Existing home sales--including single-family homes, town homes, condominiums and co-ops-- fell 3.2% in July to a seasonally adjusted annual rate of 5.39 million, according to a National Association of Realtors release Wednesday morning. This is the first decline after existing home sales made steady gains in the past four months.

"Severely restrained inventory and the tightening grip it’s putting on affordability is the primary culprit for the considerable sales slump throughout much of the country last month," said Laurence Yun, NAR chief economist, in a statement.

Sales of existing single-family homes lost some steam in July to a seasonally adjusted rate of 4.82 million, down -2.0% month-over-month, but are still 0.8% up year-over-year. The slowing resale market in July is at odds with the bright picture in the new home sales side that BUILDER recently reported.

"Realtors are reporting diminished buyer traffic because of the scarce number of affordable homes on the market, and the lack of supply is stifling the efforts of many prospective buyers attempting to purchase while mortgage rates hover at historical lows," Yun commented.

Median Existing Single-Family Home Prices

United States:
July 2016: $246,000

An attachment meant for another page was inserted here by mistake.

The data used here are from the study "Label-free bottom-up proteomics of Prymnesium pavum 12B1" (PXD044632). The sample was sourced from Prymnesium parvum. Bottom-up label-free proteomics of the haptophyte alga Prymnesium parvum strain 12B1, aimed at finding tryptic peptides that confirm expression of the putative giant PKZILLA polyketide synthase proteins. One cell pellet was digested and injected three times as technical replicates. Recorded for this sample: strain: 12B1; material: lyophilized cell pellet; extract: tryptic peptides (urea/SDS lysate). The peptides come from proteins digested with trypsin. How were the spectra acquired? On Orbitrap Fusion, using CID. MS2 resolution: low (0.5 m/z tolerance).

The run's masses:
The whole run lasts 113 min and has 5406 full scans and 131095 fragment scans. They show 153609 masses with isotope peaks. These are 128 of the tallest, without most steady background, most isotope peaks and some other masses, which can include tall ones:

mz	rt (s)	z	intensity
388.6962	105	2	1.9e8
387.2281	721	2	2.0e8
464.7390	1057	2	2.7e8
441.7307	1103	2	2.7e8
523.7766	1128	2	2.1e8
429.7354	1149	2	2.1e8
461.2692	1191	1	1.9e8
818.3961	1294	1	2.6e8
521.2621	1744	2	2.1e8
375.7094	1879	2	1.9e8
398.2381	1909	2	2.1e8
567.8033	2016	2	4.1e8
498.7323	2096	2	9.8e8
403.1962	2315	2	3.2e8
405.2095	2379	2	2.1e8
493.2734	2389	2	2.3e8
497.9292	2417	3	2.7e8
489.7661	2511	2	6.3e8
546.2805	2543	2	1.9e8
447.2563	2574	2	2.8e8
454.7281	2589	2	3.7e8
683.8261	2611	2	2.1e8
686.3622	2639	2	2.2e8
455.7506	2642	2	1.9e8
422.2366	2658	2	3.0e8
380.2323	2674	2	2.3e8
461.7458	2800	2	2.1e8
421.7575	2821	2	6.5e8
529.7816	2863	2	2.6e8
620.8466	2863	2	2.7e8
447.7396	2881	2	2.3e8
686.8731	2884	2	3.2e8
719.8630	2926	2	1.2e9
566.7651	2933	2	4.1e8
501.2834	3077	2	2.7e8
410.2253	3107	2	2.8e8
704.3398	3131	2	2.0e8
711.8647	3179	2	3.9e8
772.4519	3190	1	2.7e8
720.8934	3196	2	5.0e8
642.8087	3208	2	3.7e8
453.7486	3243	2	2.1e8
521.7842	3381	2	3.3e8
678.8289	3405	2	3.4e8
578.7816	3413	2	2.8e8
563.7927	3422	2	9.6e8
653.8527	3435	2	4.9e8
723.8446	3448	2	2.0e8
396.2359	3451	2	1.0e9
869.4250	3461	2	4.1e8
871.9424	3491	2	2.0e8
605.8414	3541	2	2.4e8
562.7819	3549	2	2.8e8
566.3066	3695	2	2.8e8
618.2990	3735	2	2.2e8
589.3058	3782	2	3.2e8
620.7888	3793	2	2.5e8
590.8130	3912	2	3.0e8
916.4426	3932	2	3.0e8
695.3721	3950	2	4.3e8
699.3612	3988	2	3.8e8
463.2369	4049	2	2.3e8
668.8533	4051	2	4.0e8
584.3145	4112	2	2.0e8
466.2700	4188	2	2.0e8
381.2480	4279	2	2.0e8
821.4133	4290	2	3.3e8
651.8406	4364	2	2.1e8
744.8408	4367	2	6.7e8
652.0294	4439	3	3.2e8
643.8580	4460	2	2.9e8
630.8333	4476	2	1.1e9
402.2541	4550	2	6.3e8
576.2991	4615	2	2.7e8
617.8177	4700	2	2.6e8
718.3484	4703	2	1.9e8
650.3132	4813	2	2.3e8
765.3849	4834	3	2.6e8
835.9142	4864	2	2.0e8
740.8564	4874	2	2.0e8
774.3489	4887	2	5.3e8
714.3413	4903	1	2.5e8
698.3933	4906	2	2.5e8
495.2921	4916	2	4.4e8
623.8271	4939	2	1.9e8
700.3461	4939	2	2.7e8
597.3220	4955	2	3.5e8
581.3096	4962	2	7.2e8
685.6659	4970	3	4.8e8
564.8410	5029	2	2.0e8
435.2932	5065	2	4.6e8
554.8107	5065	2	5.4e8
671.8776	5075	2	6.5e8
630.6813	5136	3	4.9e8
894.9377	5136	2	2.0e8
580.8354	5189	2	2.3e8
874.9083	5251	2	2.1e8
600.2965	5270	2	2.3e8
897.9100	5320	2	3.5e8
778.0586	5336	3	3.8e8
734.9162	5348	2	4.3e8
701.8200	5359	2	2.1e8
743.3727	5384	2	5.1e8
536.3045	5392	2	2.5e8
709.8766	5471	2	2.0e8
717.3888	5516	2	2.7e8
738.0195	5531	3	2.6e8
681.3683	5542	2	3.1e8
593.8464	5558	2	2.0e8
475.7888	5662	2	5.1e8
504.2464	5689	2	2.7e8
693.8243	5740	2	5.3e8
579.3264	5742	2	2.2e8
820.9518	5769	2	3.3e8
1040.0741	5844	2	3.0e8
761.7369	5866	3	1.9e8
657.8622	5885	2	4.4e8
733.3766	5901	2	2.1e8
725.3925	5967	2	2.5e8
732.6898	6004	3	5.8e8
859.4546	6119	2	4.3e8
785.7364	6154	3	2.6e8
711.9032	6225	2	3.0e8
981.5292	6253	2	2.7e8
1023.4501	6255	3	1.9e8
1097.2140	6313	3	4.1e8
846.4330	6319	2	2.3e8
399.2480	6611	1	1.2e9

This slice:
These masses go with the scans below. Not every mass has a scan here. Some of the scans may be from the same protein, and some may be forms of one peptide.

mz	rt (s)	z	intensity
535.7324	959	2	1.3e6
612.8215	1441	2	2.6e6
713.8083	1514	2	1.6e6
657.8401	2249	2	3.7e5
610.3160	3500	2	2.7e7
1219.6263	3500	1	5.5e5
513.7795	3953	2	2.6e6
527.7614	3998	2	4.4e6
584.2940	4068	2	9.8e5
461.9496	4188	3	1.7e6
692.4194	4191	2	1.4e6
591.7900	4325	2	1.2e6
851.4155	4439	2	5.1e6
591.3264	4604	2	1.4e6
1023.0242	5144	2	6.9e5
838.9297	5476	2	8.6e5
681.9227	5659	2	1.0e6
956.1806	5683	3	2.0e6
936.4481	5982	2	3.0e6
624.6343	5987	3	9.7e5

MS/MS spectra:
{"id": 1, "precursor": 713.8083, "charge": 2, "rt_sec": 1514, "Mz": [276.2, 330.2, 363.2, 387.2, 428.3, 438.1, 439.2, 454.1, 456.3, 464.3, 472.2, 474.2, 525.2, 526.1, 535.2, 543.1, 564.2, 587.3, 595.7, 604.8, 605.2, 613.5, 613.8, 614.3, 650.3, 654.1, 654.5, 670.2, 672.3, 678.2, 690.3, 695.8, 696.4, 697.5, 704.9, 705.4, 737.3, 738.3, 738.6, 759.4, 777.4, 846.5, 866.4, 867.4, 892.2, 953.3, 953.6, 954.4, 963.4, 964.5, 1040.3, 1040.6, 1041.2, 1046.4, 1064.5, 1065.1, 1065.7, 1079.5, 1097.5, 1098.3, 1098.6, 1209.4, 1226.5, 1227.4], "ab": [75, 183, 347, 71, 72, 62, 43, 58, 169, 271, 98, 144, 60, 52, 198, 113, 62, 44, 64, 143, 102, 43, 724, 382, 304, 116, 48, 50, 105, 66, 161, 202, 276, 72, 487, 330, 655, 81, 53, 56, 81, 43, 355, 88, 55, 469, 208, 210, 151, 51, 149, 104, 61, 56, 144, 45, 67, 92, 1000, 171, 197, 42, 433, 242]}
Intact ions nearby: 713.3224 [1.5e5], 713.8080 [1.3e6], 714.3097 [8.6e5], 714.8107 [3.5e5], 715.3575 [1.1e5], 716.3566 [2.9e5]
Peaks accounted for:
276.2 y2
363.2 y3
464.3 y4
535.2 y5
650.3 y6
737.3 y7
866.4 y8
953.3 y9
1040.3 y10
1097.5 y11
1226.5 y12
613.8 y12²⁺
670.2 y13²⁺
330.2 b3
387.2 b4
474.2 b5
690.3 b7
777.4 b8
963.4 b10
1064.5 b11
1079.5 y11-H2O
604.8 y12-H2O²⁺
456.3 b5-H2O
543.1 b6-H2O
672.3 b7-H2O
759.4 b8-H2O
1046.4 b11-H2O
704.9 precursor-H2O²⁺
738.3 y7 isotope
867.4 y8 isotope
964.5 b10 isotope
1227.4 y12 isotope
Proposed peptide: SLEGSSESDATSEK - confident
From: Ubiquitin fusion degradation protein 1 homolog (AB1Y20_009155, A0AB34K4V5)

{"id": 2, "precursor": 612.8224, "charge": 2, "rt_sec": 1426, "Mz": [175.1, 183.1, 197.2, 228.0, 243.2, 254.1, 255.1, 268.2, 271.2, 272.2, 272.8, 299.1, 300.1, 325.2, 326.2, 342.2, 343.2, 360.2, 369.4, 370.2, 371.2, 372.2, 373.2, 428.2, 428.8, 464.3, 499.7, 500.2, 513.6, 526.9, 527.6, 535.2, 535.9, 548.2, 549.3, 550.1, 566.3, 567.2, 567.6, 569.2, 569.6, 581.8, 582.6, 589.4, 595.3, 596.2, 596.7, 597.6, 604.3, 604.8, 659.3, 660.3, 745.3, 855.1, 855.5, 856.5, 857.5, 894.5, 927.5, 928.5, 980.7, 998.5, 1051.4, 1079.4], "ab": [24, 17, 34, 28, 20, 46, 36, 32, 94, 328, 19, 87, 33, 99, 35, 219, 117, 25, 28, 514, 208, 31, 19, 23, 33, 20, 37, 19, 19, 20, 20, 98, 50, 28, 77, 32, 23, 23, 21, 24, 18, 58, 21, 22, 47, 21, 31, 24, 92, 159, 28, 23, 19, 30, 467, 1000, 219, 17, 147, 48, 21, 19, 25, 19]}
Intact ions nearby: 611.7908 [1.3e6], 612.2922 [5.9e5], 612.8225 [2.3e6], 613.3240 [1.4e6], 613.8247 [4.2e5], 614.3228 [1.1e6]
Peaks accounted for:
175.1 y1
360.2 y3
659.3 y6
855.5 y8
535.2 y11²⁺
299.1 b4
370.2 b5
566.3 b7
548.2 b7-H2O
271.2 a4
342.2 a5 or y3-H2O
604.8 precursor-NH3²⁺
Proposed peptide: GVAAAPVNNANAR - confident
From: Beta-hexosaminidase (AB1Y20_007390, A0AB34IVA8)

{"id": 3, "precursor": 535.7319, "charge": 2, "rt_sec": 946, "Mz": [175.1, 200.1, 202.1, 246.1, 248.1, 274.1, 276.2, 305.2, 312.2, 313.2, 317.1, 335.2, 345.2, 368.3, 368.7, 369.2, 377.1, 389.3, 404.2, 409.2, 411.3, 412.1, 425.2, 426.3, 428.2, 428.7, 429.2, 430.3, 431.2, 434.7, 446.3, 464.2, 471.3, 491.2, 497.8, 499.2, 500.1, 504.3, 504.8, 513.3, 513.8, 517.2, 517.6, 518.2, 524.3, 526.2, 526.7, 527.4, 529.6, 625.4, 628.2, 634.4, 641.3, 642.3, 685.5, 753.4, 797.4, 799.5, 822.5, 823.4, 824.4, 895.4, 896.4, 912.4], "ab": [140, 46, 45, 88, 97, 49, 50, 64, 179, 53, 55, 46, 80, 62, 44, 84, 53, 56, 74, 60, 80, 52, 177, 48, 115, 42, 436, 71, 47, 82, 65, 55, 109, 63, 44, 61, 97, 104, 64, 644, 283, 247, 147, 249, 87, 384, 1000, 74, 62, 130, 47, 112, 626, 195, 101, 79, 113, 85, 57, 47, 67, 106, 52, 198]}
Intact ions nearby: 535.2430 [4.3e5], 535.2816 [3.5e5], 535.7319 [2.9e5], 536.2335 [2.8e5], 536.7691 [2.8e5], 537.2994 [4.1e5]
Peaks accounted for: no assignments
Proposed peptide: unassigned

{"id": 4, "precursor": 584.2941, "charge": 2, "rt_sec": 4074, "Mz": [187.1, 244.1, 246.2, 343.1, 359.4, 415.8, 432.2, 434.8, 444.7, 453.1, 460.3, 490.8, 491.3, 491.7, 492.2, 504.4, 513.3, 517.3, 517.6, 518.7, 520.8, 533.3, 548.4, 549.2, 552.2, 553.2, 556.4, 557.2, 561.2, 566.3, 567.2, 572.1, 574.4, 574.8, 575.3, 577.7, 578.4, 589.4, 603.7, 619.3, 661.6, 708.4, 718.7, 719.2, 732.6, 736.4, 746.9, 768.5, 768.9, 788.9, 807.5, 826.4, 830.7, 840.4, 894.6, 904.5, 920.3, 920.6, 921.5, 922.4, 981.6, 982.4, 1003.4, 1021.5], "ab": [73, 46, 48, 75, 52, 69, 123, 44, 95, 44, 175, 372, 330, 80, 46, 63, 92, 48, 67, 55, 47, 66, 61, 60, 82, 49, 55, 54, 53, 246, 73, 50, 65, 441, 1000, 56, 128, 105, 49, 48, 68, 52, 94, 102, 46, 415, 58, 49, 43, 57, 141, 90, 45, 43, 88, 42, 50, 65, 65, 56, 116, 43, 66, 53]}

July 2015: $233,400
Y-o-Y Percent Change: 5.4%

July 2016: $285,700
July 2015: $276,000
Y-o-Y Percent Change: 3.5%

July 2016: $195,300
July 2015: $185,900
Y-o-Y Percent Change: 5.1%

July 2016: $219,500
July 2015: $205,800
Y-o-Y Percent Change: 6.7%

July 2016: $349,200
July 2015: $329,300
Y-o-Y Percent Change: 6.0%

The sudden contraction in single-family sales was largely driven by sales drops in the Northeast and Midwest, where sales were down -12.5%, and -4.7% compared to the previous month, respectively. The West was the lone region that saw sales increase, up 3.8% from the previous month. The South, holding firm from last month, remained the biggest pre-owned single-family market, ending this month with 1.97 million sales.

Inflated home prices resulting from restrained inventories keep hampering potential buyers and weighing down affordability. The median price for a pre-owned single-family home rose 5.4% year-over-year to $246,000 in this month but fell a little compared to June's $249,800. The West continues to be the most expensive region ($349,200), followed by the Northeast ($285,700), South ($219,500), and Midwest ($195,300).

The following is a breakdown of percent change of sales by price range in the existing single-family market.

Total housing inventory at the end of July increased 0.9% to 2.13 million existing homes available for sale, but is still 5.8% lower than a year ago. Unsold inventory is at a 4.7-month supply at the current sales pace, up from the 4.5 months in June.

Although home sales are still expected to finish the year at their strongest pace since the downturn, thanks to a very strong spring, the housing market is undershooting its full potential because of inadequate existing inventory combined with new home construction failing to catch up with underlying demand,” added Yun. “As a result, sales in all regions are now flat or below a year ago and price growth isn’t slowing to a healthier and sustainable pace.”

Read the full release on NAR >>